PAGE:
Whether or not photos are actually banned, I can report that, at last Saturday afternoon’s performance, there was a photo- and movie-taking orgy as the 75-minute fantasy unfolded. And I can’t say that I heard even one discouraging word from the staffers who were ushering. Children and parents were invited onstage to play a wide assortment of characters from L. Frank Baum’s Wizard of Oz: the Cowardly Lion, the Tin Man, the Scarecrow, and even the Mayor of Munchkinland.

And of course, multiple adorable Dorothys paraded down the aisles of the McColl Family Theatre. Considering that the contours of Tom Burch’s scenic design are the book stacks we might find at a public library – not Baum’s Kansas plains or his rainbow realm of Oz – I’d say that the iPhones gleefully chronicling the misadventures of children, husbands, and moms onstage added to the giddy mix of make-believe.

Oz erudition isn’t what it once was when Judy Garland sang “Over the Rainbow” every year on TV without ever aging. So the kids and parents fetched from the audience are far more likely to wander off script than they would have a couple of decades ago. Cast members eschew the subtle discrimination of asking for volunteers, so shyness and stage fright can also come into play.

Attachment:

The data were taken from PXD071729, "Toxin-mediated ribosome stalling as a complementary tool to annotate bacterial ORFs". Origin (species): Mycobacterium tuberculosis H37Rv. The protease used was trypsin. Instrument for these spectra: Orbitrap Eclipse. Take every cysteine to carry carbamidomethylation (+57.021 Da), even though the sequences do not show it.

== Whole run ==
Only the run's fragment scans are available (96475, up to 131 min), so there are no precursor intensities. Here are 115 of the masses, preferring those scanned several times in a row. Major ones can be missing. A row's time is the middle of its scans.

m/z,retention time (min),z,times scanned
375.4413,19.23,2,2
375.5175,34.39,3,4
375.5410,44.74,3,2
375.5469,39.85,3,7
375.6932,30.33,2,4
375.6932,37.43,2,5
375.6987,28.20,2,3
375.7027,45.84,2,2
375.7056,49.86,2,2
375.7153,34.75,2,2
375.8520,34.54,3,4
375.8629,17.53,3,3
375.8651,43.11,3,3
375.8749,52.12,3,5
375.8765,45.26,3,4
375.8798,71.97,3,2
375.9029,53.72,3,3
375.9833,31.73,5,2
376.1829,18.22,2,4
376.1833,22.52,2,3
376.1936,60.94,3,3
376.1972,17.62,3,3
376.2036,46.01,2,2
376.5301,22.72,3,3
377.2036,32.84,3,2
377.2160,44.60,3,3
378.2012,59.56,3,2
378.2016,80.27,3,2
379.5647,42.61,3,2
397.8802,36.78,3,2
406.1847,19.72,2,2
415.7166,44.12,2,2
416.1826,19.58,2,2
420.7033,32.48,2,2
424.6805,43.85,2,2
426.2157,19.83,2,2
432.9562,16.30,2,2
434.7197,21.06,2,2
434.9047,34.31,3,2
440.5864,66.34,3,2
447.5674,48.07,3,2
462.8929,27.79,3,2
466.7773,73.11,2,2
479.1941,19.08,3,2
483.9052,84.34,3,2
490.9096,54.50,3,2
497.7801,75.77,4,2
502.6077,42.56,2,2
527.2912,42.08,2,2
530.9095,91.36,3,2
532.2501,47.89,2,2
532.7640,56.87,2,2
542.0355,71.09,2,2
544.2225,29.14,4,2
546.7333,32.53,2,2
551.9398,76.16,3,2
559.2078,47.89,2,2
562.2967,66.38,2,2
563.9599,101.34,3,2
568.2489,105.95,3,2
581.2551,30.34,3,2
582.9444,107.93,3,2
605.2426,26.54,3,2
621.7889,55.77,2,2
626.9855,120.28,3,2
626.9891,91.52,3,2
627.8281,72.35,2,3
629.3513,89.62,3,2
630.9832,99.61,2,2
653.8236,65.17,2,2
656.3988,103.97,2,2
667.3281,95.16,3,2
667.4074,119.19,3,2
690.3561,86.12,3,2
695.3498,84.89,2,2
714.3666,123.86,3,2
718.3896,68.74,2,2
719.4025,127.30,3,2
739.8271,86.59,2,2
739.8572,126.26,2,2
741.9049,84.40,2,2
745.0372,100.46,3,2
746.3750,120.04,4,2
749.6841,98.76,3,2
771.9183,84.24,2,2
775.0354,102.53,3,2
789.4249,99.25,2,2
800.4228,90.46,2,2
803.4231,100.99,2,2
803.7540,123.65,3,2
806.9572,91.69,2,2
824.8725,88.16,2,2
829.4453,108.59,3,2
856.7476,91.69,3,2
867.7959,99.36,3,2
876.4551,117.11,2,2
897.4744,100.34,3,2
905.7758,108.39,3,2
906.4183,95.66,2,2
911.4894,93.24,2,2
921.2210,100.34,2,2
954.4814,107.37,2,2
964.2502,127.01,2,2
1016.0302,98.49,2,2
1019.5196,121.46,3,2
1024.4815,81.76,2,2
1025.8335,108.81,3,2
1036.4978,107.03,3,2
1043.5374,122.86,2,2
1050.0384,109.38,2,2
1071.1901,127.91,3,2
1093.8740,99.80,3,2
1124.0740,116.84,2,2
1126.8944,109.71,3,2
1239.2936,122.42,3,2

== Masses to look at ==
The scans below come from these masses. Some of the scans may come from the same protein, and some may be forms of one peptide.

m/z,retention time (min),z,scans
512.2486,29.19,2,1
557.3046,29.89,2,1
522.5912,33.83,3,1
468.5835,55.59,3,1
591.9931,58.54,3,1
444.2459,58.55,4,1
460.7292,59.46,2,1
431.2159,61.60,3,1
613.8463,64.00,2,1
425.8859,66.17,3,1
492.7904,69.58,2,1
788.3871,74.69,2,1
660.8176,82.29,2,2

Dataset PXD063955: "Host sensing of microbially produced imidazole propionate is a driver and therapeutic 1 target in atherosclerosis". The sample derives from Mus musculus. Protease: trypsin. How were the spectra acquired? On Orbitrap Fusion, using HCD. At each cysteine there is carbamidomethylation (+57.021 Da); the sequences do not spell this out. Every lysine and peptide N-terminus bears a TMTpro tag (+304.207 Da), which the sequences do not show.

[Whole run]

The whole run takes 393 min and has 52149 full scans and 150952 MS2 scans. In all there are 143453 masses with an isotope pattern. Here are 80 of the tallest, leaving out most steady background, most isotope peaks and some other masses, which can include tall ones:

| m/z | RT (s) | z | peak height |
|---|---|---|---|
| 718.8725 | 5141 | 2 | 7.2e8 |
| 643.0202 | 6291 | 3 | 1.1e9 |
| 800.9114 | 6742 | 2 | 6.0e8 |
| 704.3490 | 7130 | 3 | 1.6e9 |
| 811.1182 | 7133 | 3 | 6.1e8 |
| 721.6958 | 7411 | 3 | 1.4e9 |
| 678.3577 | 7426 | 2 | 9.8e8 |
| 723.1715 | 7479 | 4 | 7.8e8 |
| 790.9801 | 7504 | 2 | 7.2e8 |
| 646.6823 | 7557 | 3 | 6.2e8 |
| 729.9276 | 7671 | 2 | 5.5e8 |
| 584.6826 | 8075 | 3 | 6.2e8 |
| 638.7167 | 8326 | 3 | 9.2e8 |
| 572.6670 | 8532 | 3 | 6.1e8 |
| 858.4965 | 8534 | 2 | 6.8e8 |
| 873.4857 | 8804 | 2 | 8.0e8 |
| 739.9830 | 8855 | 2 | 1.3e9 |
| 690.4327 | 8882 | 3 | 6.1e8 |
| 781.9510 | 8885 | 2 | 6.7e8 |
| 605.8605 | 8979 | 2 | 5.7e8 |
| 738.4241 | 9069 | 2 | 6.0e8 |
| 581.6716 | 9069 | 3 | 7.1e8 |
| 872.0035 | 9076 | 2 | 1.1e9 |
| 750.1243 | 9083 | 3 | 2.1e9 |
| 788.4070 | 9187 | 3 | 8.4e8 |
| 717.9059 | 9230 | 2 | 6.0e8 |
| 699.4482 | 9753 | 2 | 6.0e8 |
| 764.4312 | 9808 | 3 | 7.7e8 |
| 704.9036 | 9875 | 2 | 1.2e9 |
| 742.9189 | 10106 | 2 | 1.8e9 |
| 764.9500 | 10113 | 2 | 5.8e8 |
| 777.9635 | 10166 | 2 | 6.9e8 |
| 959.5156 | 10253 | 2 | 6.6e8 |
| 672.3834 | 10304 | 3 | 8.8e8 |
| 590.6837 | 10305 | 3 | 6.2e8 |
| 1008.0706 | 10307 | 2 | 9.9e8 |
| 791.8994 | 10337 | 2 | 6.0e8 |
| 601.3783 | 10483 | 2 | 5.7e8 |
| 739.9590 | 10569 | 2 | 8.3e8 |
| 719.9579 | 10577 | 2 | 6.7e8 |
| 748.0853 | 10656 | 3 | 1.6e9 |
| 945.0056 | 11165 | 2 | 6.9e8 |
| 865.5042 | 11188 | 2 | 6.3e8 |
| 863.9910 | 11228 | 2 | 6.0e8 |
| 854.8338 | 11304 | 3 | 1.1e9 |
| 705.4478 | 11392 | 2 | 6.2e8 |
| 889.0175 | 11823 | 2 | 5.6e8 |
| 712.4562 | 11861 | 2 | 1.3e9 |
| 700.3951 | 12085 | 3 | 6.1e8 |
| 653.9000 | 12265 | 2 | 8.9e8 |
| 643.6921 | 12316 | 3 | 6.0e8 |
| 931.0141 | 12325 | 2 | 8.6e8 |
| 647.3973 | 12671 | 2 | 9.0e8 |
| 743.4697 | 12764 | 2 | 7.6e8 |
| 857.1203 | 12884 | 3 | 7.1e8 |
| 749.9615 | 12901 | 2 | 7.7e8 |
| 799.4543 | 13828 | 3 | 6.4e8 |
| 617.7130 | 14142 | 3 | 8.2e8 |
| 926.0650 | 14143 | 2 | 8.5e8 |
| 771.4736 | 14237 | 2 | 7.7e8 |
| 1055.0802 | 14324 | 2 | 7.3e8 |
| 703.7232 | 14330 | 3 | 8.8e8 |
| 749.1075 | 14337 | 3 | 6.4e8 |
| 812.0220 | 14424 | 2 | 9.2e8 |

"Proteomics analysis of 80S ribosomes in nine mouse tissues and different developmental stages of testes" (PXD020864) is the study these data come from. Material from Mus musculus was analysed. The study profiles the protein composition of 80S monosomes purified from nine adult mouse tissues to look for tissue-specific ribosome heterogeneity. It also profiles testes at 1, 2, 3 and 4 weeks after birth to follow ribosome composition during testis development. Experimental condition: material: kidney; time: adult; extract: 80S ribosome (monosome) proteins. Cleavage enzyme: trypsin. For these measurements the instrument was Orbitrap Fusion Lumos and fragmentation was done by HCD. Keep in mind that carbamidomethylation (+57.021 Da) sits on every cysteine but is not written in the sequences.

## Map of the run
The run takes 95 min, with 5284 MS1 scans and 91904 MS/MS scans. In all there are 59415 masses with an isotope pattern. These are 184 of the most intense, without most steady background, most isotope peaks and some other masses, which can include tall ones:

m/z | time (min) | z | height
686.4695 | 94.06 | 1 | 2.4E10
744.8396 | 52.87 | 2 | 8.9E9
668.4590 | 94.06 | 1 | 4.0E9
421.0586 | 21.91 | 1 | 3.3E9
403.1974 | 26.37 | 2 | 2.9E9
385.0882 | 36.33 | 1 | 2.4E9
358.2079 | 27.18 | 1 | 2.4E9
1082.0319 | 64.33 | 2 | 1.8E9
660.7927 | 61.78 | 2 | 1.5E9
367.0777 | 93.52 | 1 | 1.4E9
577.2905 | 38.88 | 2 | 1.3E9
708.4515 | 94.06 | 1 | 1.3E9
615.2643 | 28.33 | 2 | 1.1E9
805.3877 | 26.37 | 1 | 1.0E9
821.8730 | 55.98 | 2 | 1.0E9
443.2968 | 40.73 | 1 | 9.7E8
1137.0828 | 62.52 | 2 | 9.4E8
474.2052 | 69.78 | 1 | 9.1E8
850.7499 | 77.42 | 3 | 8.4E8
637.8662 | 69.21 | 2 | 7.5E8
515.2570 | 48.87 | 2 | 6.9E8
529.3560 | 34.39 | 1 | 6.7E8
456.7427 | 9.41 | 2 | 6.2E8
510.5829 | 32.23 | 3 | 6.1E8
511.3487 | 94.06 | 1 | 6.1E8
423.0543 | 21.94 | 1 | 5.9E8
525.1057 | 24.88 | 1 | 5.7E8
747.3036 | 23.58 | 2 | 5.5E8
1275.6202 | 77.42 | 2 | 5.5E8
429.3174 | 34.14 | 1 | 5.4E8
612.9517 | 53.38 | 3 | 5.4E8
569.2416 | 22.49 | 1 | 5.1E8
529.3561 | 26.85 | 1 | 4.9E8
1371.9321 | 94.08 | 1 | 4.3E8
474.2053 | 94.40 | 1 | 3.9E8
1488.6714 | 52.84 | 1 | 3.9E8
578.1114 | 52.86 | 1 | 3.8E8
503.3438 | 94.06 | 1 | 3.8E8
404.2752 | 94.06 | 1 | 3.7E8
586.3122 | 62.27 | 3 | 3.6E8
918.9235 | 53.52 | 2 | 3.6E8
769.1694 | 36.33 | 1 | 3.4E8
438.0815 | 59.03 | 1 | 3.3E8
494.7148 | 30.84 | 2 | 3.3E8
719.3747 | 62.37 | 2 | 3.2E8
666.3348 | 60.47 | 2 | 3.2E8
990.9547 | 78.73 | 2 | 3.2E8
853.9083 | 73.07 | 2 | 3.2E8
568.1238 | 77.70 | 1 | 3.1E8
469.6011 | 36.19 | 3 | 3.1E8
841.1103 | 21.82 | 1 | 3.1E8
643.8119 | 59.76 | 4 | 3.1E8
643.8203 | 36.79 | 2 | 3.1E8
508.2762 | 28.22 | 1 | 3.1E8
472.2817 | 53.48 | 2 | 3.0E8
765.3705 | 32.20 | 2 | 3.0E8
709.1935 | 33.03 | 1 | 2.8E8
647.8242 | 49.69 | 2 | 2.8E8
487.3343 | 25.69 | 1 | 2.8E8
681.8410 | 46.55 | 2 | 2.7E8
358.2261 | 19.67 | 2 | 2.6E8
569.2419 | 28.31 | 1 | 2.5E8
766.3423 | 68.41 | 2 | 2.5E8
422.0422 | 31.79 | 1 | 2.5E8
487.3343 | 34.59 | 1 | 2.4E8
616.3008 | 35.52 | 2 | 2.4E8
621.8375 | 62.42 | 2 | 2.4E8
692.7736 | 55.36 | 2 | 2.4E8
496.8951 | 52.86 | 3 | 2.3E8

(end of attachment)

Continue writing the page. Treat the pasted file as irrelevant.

Parks has his five-member cast primed for the unexpected, that’s for sure. A kid in the first row was called on to emulate Toto, but he repeatedly emitted a bark that was no louder than a purr. The dad chosen as Mayor couldn’t bother to try a high Munchkin voice or to offer any testimony at Dorothy’s criminal trial at the Witch’s castle. Cast members didn’t skip over these difficulties, persisted in efforts to get things right, but they never mocked the amateurs. We moved right along at just the right moment.

Opportunities for us to participate helped to sustain our goodwill. When the cyclone touched down in Kansas, we were the wind. When Dorothy landed in Oz, we were the Munchkins who welcomed her. And when the hapless Scarecrow was besieged by crows, we were rallied to be their caws. Perhaps the most magical participatory moment was when we arrived in the Emerald City and a mini-battalion of kids converged upon them from the wings, surreptitiously recruited to portray the Ozians.